Gross Memorial Goes Beyond Clinic, Samuel D. Gross Family Plot, The Woodlands Cemetery, West Philadelphia, PA
Gross Memorial Goes Beyond Clinic, Samuel D. Gross Family Plot
The Woodlands Cemetery, West Philadelphia, Pennsylvania
Within the environs of the Woodlands Cemetery, a West Philadelphia family estate turned cemetery, Samuel D. Gross, M.D. (1805-1884), the subject of Thomas Eakins‘ The Gross Clinic, is memorialized in his family plot. And since his “clinic,” his home(s), his offices, his church, &tc. have all been destroyed or demolished, this means something in its original context.
Samuel D. Gross was an American surgeon and educator of surgery at Jefferson Medical College in Philadelphia. Argued to be one of the most eminent surgeons of the nineteenth century, Gross, a native of the Pennsylvania Dutch, received his medical training in various “old fashion” forms, but ultimately graduated from Jefferson Medical Collegein 1828. He worked for a while in Philadelphia in private practice, research, &tc. In 1840 Gross moved his family to Louisville, Kentucky where he performed surgery and taught at the Louisville Medical Institute where he would remain for 16 years. However, in 1856, his Alma Matta offered him a job as a practicing professor and he accepted moving back to Philadelphia permanently. For the duration of his life he taught and conducted research, building a long list of accomplishments. Born Lutheran, he was a member of the First Unitarian Church of Philadelphia. The greatest description of Gross’ career is the Eakins Painting–The Gross Clinic, where Gross is depicted in the midst of removing a malignancy in the thigh of a young man. This portrays Gross as the surgeon and teacher that he was in the prime of his career.
After Gross’ death, he was memorialized on several different occasions, which included the erection of a bronze statue of him Samuel D. Gross by Alexander Stirling Calder (1870-1945) that was placed on the National Mall in Washington DC opposite the American Medical Museum. It was removed and transferred to Jefferson Medical University in 1970. It is now the centerpiece of the school’s new plaza.
(A descendant of Dr. Gross, John Christian Bullitt LaRue, an attorney, permanently of Houston, Texas, pays his respects at the Gross Family Plot.)
Like most Americans among the middle to upper classes, Gross is also memorialized in a grave-site memorial, shown in the photographs above. The monument is the crown jewel of his family plot. The monument, typical of the upper middle class of 19th century America, features four sides as to serve as the centerpiece of a family plot. The plot includes: “Samuel D. Gross MD (July 8, 1805 to May 6, 1884), Louisa Ann Wife of Samuel D. Gross M.D. (Aug. 22, 1807 to Feb. 27, 1876), Samuel W. Gross, MD Son of Samuel D. and Louisa Ann Gross (Feb. 4, 1837 to April 16, 1889), Maria Gross Widow of Orville Horwitz (Apr. 10, 1839 to Aug. 25, 1914), Eugene Horwitz M.D. (Dec. 7, 1863 to Nov. 10, 1893),” and on seperate stones “A. Haller Gross; Born March 18, 1844; Died October 28, 1918 and Julia Bullitt, Beloved Wife of Haller Gross; Born May 5, 1861; Died September 10, 1916.”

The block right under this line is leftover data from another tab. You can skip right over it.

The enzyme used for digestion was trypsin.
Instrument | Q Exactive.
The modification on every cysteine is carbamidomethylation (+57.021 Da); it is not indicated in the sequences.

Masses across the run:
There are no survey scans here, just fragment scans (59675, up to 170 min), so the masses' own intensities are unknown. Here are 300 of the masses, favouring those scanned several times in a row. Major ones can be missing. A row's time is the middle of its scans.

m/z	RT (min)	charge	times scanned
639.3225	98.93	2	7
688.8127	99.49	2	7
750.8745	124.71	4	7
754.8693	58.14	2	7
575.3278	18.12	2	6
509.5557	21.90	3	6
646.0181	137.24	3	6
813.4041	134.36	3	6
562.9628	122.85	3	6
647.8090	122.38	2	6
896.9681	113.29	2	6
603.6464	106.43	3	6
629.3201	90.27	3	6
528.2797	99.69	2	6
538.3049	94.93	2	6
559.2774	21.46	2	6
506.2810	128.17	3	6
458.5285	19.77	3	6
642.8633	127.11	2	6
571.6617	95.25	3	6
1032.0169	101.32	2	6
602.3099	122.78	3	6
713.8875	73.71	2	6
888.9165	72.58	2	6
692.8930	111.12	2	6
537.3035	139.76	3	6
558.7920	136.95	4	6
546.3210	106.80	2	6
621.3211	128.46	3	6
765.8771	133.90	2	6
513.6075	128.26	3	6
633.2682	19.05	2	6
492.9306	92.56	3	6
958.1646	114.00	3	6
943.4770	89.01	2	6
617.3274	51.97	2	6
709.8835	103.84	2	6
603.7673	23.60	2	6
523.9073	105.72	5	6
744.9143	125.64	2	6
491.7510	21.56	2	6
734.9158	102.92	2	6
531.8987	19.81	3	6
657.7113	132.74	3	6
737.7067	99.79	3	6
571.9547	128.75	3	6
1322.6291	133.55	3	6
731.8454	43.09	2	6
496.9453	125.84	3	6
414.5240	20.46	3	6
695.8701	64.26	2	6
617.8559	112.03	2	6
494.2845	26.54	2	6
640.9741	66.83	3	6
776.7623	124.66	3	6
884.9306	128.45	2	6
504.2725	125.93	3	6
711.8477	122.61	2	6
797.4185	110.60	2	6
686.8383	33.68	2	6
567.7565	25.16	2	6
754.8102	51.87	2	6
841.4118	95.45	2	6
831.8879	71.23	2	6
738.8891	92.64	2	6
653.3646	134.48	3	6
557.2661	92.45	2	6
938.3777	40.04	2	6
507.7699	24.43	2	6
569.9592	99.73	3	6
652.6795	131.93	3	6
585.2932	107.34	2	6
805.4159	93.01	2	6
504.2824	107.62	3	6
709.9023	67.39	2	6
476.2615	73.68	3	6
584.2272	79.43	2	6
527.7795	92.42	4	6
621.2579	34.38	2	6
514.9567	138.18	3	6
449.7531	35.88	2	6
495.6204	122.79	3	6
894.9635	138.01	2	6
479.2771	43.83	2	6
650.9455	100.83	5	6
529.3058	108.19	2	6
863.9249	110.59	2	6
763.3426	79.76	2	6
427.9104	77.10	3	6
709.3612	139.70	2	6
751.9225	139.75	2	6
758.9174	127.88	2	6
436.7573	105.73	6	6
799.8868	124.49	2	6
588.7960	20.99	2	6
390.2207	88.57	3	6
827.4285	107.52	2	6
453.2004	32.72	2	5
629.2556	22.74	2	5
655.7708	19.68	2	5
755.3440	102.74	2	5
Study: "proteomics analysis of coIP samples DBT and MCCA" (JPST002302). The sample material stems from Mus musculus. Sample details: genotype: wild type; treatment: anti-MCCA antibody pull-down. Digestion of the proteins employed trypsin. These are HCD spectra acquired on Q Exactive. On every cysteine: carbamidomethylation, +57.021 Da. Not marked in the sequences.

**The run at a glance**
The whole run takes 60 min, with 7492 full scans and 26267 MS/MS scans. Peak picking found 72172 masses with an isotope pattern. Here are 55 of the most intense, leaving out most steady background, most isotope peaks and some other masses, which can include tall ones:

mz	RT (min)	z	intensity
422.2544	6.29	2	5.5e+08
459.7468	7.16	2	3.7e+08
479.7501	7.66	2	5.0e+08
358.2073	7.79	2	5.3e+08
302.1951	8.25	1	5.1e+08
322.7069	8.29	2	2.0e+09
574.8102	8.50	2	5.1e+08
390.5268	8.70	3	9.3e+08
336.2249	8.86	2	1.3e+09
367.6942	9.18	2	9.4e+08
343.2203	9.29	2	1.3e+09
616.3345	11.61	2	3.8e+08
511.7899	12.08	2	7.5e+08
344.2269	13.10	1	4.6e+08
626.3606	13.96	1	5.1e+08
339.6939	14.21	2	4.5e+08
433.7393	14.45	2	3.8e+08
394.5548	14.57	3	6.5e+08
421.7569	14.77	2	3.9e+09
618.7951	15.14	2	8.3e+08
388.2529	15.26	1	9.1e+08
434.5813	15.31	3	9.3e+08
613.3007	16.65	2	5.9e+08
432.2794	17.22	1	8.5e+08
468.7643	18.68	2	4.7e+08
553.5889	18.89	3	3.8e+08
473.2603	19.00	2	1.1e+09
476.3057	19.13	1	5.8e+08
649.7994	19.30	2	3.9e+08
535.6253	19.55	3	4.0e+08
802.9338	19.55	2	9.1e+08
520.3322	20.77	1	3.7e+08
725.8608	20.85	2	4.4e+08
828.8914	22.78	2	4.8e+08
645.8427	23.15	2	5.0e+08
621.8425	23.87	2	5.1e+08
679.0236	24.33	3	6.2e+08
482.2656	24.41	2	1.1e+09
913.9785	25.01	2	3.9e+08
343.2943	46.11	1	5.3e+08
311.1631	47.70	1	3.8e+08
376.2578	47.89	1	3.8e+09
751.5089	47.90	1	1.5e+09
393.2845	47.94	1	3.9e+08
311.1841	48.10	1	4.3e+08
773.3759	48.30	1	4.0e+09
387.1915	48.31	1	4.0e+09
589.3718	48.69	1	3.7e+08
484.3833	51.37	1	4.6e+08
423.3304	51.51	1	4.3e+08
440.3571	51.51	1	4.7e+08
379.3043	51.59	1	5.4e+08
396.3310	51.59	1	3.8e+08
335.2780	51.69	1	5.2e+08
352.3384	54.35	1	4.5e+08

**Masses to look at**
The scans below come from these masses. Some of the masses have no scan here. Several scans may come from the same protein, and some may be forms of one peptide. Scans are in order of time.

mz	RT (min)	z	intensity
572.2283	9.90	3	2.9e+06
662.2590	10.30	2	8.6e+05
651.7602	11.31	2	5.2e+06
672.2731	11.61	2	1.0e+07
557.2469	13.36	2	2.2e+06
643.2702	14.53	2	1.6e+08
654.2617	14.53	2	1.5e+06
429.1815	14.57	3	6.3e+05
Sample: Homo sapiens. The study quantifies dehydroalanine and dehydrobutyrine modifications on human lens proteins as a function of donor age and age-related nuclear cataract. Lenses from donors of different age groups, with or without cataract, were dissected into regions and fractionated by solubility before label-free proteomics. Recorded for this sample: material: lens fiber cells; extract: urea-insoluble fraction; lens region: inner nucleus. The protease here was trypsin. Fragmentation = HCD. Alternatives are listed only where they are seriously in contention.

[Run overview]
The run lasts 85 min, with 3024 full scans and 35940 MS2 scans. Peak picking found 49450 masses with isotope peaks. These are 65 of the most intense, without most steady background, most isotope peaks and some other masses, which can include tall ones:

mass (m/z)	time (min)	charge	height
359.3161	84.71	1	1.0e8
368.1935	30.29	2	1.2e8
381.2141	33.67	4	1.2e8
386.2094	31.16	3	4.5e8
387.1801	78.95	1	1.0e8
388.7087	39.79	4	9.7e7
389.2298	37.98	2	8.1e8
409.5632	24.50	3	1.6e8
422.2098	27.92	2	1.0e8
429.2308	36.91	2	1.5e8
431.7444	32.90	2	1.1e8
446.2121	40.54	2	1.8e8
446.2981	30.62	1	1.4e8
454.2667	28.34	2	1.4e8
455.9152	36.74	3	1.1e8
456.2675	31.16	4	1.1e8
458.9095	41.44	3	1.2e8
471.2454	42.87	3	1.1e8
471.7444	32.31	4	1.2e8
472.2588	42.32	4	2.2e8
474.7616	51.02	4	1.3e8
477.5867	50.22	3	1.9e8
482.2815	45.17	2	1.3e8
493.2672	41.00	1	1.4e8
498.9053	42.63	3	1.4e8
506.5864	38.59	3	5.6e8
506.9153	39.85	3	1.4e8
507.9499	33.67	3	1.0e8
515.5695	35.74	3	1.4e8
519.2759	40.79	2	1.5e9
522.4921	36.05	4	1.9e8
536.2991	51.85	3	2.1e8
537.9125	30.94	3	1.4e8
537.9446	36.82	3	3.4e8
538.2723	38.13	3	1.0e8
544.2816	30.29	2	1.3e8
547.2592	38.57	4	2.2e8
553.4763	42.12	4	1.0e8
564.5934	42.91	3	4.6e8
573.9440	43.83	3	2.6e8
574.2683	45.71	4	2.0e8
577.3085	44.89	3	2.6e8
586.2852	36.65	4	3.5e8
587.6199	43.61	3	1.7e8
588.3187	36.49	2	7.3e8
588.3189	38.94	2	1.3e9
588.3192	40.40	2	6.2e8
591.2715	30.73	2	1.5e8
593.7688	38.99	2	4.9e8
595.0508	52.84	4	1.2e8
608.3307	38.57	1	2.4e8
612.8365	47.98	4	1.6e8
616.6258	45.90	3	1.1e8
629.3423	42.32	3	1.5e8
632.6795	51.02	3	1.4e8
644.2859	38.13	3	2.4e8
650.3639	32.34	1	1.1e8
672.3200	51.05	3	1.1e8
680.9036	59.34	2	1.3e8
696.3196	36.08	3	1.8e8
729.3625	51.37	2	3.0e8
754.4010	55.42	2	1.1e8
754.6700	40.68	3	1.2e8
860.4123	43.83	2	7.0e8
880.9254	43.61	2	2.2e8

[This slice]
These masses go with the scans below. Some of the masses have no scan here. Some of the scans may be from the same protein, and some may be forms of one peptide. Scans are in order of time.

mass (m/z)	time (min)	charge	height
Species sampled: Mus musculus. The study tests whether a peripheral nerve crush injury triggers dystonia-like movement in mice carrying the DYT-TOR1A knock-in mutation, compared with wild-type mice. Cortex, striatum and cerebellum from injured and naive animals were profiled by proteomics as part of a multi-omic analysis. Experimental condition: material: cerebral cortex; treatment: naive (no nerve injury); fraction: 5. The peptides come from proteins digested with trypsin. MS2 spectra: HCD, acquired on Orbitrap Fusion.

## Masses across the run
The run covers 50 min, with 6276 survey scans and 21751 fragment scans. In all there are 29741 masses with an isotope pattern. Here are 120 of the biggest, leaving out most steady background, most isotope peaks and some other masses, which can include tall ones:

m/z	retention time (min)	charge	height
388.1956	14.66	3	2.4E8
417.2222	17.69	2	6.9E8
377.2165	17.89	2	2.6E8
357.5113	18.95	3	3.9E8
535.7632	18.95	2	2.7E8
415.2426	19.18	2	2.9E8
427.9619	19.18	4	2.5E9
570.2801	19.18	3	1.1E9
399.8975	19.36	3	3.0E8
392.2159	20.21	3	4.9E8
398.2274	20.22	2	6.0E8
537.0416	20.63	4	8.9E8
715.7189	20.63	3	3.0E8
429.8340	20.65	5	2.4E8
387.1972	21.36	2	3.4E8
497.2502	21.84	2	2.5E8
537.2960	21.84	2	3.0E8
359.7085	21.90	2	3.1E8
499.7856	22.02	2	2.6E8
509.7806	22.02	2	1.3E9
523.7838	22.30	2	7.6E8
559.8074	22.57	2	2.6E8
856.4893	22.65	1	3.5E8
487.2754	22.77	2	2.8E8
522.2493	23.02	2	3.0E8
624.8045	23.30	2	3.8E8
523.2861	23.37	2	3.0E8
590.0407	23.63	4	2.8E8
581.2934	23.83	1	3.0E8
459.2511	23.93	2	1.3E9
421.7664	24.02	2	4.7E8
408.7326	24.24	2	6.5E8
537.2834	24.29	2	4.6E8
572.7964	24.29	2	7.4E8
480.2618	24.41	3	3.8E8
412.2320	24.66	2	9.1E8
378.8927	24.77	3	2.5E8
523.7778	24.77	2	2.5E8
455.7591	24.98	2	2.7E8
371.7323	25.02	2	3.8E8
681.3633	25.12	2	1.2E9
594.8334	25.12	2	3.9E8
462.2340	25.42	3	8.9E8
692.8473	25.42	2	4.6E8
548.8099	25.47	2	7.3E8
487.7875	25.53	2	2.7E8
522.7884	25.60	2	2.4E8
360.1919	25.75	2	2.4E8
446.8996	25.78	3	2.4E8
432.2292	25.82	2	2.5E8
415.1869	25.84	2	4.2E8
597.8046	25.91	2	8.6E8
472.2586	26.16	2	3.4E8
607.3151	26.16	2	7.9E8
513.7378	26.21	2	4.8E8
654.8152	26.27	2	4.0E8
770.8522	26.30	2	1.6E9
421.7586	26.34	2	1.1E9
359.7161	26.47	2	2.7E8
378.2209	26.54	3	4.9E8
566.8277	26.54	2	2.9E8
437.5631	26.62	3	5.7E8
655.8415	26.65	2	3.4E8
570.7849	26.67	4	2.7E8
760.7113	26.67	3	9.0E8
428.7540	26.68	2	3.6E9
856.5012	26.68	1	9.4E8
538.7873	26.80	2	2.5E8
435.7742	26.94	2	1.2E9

In fact, A. Haller Gross, a lawyer, lived in his father’s house at 201 South Eleventh Street until after his father’s death when bought a large estate in Langhorne and in married a widow named Julia Bullitt Dick, the daughter of John Christian Bullitt, the eminent lawyer, businessman, and author of the Bullitt Bill. In 1880, the Samuel and A. Haller were living at 201 S. Eleventh with three African American servants including two males and one female, one female mulatto servant, a milliner, and the Craig family who were florists. The latter part of Gross’ census record were obviously renting an apartment from him as well as the storefront that had formerly served as his office for private practice, &tc.
Samuel D. Gross was officially a Doctor of Medicine, a Doctor of Laws, and a Doctor of Civil Laws, but is remember as an eminent surgeon of the 19th century. FYI, the Autobiography of Samuel D. Gross, M.D., by Samuel David Gross, Samuel Weissell Gross and Albert Haller Gross is now on Google Books for free, is interesting reading, and actually quite entertaining as Gross was a poetic writer!
Personal Information: Samuel D. Gross married Louisa Ann Wissell in the same year he graduated from Jefferson, 1828. Louisa Ann Wissell was a 20 year old widow with one child. In 1850, Gross was living in Louisville, Kentucky with his wife, his sixteen year old daughter Louisa, his 13 year old son Samuel, his eleven year old daughter Maria, and his six year old son Haller. While Haller was born in Louisville, his other children mentioned were all born in Ohio, he in Pennsylvania and his wife in England. As previously mentioned the Samuel removed back to Philadelphia in 1856 and it was here that he finally settled as a practicing medical professor at Jefferson Medical College. In 1860, Gross was living on Walnut Street with his 52 year old wife Louisa, their 21 year old daughter Louisa, their 23 year old son Samuel Wissell, their 20 year old daughter Maria, their 16 year old son Albert Haller, and five African American “domestics”. More to come on Gross.